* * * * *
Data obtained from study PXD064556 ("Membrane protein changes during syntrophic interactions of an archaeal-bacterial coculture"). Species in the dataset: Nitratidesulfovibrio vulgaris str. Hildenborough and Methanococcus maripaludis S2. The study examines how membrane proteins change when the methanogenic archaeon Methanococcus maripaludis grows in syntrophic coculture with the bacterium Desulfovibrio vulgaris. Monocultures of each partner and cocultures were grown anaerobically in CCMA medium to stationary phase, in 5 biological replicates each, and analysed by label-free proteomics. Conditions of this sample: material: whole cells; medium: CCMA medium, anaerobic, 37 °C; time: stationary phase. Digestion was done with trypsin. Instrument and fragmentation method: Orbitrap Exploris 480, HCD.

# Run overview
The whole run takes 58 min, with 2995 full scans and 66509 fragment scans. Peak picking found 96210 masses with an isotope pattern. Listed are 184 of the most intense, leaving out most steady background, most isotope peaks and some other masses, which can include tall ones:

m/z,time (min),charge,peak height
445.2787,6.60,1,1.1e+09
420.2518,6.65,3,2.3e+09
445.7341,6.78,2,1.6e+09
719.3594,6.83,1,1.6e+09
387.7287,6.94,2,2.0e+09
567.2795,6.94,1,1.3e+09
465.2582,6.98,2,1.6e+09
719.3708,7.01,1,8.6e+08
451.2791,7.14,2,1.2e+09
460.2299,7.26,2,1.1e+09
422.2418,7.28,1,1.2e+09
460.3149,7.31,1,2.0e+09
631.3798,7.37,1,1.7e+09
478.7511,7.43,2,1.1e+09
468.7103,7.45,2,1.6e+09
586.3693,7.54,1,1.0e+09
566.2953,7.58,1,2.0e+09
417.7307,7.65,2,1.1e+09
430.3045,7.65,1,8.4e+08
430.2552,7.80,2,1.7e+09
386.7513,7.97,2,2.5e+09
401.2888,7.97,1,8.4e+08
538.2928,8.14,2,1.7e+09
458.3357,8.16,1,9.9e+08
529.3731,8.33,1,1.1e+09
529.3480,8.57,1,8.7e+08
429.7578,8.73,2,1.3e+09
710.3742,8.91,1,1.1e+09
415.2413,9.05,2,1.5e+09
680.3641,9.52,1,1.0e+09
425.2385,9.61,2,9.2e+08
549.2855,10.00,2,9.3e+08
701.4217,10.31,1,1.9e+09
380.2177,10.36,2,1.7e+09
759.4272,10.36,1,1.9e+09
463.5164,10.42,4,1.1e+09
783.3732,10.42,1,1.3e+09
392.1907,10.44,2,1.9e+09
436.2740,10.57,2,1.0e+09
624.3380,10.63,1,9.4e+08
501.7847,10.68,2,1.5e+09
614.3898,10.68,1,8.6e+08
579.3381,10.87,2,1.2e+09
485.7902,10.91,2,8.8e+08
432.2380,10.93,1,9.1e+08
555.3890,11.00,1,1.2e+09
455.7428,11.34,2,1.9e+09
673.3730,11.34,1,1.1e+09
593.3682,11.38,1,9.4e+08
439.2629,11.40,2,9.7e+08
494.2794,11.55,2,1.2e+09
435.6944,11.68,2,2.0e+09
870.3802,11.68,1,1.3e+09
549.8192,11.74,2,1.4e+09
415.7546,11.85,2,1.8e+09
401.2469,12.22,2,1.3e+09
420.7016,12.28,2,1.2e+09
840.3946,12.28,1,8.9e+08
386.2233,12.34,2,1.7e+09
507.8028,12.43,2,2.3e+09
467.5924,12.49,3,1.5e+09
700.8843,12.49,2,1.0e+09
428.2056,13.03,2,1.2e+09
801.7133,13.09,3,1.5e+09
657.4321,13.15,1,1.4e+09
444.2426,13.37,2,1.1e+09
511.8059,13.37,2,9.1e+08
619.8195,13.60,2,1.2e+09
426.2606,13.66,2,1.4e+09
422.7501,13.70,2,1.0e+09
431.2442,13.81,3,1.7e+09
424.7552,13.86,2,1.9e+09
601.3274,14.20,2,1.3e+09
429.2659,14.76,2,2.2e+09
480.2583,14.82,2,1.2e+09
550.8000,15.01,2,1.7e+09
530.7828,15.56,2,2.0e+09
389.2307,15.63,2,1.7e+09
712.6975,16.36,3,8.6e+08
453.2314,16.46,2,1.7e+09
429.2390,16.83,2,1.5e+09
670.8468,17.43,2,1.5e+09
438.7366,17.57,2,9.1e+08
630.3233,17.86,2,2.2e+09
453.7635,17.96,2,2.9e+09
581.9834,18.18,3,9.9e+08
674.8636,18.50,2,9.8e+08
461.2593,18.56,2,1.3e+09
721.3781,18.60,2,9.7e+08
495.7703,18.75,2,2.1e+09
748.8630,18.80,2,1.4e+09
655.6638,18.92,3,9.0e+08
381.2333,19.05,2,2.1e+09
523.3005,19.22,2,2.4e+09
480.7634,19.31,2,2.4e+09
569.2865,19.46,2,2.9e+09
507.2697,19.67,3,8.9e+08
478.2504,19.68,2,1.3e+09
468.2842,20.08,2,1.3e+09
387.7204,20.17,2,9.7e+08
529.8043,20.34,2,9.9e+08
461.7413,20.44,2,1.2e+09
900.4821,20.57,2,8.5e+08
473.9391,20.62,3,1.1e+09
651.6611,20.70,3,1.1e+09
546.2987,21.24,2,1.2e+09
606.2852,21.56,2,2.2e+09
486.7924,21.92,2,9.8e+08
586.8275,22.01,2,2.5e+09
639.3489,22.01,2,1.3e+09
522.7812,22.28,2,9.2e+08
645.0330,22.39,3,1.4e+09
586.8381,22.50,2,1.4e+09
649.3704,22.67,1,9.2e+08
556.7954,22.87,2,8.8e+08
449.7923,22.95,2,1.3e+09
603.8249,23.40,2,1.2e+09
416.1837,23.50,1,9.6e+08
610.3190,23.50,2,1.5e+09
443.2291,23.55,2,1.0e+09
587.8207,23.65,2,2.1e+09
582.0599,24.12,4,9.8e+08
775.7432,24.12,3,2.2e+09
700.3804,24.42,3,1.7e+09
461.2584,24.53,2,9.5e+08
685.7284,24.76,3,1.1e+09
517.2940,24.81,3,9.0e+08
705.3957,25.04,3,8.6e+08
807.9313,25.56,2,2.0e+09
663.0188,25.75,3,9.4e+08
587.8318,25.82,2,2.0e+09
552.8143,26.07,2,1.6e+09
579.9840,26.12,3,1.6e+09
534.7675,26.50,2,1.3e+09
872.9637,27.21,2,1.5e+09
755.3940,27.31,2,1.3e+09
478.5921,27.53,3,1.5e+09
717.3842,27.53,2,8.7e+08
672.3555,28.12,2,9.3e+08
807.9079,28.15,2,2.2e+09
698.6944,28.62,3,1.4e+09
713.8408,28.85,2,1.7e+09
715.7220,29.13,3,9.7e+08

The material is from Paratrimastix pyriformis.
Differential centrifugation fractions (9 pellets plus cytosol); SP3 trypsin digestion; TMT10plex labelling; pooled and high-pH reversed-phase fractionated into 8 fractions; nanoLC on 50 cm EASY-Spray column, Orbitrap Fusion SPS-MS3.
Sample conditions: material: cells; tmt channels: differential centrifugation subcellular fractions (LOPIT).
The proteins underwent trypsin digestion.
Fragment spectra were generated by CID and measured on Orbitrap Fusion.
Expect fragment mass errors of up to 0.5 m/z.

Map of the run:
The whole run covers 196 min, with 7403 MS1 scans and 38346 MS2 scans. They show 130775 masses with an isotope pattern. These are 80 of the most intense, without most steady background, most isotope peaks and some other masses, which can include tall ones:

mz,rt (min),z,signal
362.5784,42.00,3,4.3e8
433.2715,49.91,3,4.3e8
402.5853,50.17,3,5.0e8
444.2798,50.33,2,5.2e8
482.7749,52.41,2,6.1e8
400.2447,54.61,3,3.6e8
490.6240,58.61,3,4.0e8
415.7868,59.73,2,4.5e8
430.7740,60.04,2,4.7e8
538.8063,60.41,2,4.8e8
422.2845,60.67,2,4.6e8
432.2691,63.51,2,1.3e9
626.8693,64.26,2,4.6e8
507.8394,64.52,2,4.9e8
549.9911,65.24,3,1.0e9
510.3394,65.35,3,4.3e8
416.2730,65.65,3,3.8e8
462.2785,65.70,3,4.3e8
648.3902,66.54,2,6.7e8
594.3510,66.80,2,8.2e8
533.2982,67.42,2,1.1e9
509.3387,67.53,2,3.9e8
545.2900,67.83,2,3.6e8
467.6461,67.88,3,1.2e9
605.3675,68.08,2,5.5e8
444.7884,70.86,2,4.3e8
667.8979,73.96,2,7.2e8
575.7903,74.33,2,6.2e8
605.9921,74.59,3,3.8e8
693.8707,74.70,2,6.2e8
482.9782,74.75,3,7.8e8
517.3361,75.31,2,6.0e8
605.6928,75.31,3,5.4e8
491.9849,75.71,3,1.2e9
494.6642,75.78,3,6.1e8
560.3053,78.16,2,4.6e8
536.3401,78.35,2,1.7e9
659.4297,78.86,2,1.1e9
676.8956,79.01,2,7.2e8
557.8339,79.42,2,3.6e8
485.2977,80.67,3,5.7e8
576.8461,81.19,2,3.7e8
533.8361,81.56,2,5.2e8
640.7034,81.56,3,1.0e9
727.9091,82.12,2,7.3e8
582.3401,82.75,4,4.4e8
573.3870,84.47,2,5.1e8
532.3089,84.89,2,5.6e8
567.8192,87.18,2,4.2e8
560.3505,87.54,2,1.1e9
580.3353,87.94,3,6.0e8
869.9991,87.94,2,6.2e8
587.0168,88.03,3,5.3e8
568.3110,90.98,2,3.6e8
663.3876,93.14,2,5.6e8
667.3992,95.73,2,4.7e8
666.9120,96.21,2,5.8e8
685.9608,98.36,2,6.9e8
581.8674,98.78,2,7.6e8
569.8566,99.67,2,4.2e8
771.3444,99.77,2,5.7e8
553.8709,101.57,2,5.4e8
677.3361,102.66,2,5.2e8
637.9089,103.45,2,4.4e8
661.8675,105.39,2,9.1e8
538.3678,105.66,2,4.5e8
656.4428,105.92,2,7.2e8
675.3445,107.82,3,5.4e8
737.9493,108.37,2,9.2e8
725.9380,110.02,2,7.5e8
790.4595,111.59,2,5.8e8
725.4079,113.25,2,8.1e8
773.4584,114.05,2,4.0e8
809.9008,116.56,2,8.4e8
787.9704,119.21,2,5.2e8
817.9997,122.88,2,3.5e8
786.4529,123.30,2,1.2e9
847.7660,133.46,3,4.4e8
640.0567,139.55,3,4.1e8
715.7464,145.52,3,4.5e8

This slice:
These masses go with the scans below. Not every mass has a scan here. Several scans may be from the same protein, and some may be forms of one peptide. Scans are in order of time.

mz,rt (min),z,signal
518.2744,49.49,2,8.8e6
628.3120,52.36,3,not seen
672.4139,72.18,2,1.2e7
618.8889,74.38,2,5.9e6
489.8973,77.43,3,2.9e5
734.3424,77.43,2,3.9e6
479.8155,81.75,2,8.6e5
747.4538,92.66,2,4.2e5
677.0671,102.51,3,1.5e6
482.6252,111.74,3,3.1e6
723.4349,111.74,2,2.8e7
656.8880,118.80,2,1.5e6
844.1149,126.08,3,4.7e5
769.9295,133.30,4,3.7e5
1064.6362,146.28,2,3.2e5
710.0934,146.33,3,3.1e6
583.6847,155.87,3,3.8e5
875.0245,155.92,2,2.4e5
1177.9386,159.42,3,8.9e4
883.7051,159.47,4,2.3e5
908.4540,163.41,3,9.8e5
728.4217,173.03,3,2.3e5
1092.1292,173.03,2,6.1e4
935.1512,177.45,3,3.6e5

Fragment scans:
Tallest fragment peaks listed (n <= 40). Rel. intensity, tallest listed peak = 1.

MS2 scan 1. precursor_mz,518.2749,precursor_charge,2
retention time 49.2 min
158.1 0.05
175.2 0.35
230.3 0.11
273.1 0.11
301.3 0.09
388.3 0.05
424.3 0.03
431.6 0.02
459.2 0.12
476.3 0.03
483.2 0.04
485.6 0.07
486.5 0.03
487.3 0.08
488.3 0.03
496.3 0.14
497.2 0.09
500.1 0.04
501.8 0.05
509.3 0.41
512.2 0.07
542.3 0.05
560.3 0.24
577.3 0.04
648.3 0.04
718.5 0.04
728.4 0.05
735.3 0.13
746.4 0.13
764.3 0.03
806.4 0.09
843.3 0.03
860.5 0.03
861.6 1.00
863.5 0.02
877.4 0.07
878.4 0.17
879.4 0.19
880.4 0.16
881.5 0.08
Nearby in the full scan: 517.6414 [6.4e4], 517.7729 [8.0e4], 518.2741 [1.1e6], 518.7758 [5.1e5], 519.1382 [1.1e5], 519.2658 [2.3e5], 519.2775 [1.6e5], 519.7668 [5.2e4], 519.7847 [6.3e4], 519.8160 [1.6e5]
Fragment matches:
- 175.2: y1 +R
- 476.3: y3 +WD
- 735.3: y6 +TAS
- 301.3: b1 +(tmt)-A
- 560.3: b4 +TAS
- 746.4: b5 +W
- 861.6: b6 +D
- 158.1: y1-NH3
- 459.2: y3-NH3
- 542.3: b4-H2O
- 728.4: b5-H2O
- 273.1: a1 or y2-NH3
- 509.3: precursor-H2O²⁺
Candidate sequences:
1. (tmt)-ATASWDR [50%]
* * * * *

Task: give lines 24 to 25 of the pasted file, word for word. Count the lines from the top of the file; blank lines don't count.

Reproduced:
430.2552,7.80,2,1.7e+09
386.7513,7.97,2,2.5e+09